For those who want to scratch past the surface, here are some resources that might provide you with the insights you’re searching for:

Kurgezagt creates (really cute) animated videos on a range of topics from history, psychology to chemistry and philosophy. Some videos do require a basic understanding of related concepts, but most are accessible to the general adult population. 

TedTalks allows viewers to hear information straight from the horse’s mouth. Professionals, researchers and influencers from all walks of Earth are invited to speak about topics they are experts on. Informative and inspirational, you won’t fail to find a video about whatever subject has piqued your interest of late. 

Crash Course, similar to Kurgezagt, creates animated videos on a variety of learning topics, however I find that the information presented here is more accessible to a younger or beginner level audience. 

The internet has made information more accessible than ever before. Of course, there is only so much that can be packed into a YouTube video, and becoming an expert on any topic requires one to pick up actual literature. E-Book applications have made these volumes easier than decades prior as well. I recently purchased a copy of “Sapiens: A Brief History of Humankind” by Yuval Harari and would whole-heartedly recommend it to any adolescent adult who has just begun their journey to becoming “awakened” (please forgive me).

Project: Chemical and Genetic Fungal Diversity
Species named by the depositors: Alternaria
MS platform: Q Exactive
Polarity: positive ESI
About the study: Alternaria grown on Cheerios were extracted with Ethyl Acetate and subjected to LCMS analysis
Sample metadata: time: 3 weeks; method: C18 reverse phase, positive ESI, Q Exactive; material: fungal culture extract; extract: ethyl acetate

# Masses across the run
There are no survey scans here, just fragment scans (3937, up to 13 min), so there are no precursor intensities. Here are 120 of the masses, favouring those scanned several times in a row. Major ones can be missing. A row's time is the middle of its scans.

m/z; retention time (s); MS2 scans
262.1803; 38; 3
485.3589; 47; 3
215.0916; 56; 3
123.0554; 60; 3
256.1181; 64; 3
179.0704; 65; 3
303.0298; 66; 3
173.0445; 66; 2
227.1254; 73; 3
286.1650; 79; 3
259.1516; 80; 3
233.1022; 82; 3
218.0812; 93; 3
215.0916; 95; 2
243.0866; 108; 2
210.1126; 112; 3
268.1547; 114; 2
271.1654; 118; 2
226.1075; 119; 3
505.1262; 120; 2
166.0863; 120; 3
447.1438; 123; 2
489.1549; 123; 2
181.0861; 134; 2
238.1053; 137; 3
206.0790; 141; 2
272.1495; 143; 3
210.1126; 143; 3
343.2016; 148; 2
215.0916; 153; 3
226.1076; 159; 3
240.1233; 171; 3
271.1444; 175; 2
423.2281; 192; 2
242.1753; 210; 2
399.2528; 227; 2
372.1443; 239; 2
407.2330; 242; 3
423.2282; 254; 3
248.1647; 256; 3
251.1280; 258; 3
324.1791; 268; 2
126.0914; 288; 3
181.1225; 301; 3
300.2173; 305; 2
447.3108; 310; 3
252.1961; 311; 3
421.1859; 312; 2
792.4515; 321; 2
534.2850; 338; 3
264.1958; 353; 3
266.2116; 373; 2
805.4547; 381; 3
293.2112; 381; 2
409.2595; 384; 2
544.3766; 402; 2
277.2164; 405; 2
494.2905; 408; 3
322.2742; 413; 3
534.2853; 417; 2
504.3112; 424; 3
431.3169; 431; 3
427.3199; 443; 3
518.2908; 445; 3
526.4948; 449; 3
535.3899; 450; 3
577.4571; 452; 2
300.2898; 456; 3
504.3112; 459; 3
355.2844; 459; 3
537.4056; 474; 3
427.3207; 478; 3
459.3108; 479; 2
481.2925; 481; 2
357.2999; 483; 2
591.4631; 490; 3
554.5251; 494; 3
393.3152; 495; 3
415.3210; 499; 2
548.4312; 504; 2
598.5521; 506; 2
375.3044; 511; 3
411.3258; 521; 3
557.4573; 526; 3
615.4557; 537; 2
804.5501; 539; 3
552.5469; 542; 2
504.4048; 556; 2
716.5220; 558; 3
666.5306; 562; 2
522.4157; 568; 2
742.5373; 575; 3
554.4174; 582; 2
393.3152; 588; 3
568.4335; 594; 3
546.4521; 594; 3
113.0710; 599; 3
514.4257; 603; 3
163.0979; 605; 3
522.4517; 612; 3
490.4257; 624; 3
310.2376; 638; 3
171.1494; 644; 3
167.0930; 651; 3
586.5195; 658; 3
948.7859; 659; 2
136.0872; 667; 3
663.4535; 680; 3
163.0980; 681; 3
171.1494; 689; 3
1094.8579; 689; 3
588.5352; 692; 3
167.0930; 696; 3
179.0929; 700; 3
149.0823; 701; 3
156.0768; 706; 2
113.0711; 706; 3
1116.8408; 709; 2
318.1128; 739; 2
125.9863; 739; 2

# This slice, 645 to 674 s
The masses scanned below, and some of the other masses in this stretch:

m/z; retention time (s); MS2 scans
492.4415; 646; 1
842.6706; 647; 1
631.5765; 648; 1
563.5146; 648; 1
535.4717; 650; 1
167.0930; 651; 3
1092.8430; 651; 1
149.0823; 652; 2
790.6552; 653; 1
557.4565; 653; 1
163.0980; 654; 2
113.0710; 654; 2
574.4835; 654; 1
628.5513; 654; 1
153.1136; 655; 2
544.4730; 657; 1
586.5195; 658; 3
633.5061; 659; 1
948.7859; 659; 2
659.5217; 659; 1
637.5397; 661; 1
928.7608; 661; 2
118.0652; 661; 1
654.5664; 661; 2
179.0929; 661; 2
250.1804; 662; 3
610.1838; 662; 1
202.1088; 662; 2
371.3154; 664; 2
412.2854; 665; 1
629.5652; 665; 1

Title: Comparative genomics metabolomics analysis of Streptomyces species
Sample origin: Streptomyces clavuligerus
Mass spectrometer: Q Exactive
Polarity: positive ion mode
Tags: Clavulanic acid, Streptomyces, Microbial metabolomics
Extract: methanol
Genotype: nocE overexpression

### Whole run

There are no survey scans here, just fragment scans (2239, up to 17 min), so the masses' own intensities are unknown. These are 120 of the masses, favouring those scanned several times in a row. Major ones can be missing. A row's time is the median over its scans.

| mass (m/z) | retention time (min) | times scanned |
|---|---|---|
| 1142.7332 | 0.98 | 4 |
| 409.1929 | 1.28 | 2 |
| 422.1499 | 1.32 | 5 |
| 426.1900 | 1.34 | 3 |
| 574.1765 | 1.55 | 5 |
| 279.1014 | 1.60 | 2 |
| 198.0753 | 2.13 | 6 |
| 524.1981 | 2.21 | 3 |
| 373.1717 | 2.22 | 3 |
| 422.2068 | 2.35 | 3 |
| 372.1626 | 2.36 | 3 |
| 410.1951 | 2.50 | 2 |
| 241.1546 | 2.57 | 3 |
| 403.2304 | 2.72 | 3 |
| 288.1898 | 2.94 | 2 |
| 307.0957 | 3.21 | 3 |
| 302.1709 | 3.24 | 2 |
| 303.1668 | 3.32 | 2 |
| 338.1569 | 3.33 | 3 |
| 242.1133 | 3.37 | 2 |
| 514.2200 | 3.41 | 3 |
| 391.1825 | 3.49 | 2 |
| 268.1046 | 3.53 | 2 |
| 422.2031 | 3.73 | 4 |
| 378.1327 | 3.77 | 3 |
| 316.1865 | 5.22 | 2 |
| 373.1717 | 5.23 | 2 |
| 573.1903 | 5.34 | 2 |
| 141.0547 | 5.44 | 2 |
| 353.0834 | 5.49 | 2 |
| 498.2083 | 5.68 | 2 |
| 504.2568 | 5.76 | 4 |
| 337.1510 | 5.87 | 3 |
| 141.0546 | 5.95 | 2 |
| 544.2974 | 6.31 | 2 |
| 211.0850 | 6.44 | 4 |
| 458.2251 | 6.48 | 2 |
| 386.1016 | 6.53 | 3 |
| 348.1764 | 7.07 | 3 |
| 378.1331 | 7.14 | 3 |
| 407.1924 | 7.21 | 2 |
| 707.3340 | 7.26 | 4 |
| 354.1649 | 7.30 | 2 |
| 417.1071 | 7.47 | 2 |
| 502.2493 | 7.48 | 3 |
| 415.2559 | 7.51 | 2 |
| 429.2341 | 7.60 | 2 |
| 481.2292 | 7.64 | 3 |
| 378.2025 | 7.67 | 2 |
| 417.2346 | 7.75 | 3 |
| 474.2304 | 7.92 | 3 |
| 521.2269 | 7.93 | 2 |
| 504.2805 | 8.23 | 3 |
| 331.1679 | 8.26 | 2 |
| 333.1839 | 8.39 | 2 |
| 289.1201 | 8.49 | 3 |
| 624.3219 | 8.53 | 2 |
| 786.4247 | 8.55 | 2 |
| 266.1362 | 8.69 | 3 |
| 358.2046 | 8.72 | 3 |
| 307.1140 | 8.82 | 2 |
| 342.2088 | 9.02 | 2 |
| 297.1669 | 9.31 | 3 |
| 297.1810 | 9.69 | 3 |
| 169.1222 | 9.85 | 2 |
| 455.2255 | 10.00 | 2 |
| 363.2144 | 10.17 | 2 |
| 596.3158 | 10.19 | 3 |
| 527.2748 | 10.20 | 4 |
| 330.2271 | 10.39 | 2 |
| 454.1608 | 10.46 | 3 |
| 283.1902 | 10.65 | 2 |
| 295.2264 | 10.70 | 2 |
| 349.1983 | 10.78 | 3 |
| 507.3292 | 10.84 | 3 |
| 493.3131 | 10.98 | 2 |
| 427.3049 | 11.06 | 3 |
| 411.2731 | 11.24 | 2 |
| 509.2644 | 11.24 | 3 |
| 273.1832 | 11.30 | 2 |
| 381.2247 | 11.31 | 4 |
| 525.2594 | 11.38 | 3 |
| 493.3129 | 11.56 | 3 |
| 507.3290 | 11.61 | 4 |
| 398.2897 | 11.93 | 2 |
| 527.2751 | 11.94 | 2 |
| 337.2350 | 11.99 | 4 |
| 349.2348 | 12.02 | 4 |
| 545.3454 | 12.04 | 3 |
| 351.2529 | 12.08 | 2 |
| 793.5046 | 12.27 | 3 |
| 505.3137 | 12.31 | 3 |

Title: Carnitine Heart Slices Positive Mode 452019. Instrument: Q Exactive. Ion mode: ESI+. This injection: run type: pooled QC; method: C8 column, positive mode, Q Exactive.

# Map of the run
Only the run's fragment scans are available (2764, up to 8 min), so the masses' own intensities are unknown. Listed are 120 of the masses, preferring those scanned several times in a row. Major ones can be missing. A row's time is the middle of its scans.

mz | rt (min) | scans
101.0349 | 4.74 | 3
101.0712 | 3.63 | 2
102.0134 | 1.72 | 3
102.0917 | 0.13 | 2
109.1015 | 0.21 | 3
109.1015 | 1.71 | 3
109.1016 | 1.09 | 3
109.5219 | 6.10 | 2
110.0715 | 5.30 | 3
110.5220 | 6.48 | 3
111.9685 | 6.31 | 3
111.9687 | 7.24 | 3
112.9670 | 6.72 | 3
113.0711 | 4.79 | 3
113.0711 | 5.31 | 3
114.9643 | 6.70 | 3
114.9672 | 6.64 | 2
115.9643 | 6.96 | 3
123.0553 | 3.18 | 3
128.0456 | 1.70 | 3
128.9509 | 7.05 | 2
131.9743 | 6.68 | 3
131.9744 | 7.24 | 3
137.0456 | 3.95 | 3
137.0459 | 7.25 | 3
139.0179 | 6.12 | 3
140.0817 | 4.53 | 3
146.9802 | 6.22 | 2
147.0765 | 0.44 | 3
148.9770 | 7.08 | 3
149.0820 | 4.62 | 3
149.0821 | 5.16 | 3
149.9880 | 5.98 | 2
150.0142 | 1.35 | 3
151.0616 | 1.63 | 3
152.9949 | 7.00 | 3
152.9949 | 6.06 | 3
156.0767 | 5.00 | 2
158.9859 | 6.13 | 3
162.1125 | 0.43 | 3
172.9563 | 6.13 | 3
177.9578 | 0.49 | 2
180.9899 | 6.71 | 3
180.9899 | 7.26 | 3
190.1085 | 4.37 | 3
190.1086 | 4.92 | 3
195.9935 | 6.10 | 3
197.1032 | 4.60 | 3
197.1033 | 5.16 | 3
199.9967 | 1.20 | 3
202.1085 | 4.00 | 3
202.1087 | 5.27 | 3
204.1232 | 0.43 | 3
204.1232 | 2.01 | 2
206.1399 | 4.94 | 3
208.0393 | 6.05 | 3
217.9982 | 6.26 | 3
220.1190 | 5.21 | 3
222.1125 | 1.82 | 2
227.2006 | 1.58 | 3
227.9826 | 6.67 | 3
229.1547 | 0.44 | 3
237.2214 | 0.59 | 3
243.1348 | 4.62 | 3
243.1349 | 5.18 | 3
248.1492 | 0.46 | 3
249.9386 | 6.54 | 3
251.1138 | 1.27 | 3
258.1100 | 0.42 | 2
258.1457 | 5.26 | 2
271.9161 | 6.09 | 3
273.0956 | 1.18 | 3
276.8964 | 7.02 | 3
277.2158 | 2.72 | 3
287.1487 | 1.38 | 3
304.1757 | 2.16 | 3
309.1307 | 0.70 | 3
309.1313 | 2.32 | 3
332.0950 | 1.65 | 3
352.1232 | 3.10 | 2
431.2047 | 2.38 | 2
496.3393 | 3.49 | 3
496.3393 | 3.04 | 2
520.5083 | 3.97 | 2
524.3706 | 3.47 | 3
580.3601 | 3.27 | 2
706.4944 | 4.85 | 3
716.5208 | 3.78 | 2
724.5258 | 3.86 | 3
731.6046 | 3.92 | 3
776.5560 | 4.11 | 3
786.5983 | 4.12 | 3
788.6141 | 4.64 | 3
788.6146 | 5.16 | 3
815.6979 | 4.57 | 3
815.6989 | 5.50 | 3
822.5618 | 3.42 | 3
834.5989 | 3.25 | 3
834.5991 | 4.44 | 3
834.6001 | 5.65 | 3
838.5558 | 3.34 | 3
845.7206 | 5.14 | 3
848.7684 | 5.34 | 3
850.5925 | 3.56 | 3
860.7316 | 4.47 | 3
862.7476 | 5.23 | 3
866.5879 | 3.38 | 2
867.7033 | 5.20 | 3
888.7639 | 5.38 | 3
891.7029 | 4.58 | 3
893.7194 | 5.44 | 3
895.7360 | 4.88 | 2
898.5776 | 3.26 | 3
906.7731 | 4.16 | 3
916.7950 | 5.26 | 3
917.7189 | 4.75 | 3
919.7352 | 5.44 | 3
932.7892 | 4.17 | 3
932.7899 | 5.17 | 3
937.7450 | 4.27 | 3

As time moves forward, I have no doubt that youth will be the force that propels our planet to change. In the last decade itself, we saw key political movements initiated by young individuals like Malala Yousefzai and Greta Thunberg. If we are to play an active role in this transformation, we must begin by evolving ourselves. In 2020, I hope to read more non-fiction, and deepen my understanding of a multitude of stories that will no doubt, be crystallized in the autobiography of this planet and its inhabitants. 

I must end this article with a disclaimer: certainly, no source is without its bias. This very article is biased. Almost all of the sources I have presented here swing “left” on the political continuum. To those raising their pitchforks at this blatant partiality, I argue that bias is inevitable and quite necessary when forming opinions. On your journey to becoming better informed, I challenge you to think about bias and where it comes from. Why is a certain institution presenting the facts it presents in this manner? Why did I learn what I learned in this way? Often, the search for answers to these questions will uncover more truths that will better serve your goal of becoming politically savvy and more aware.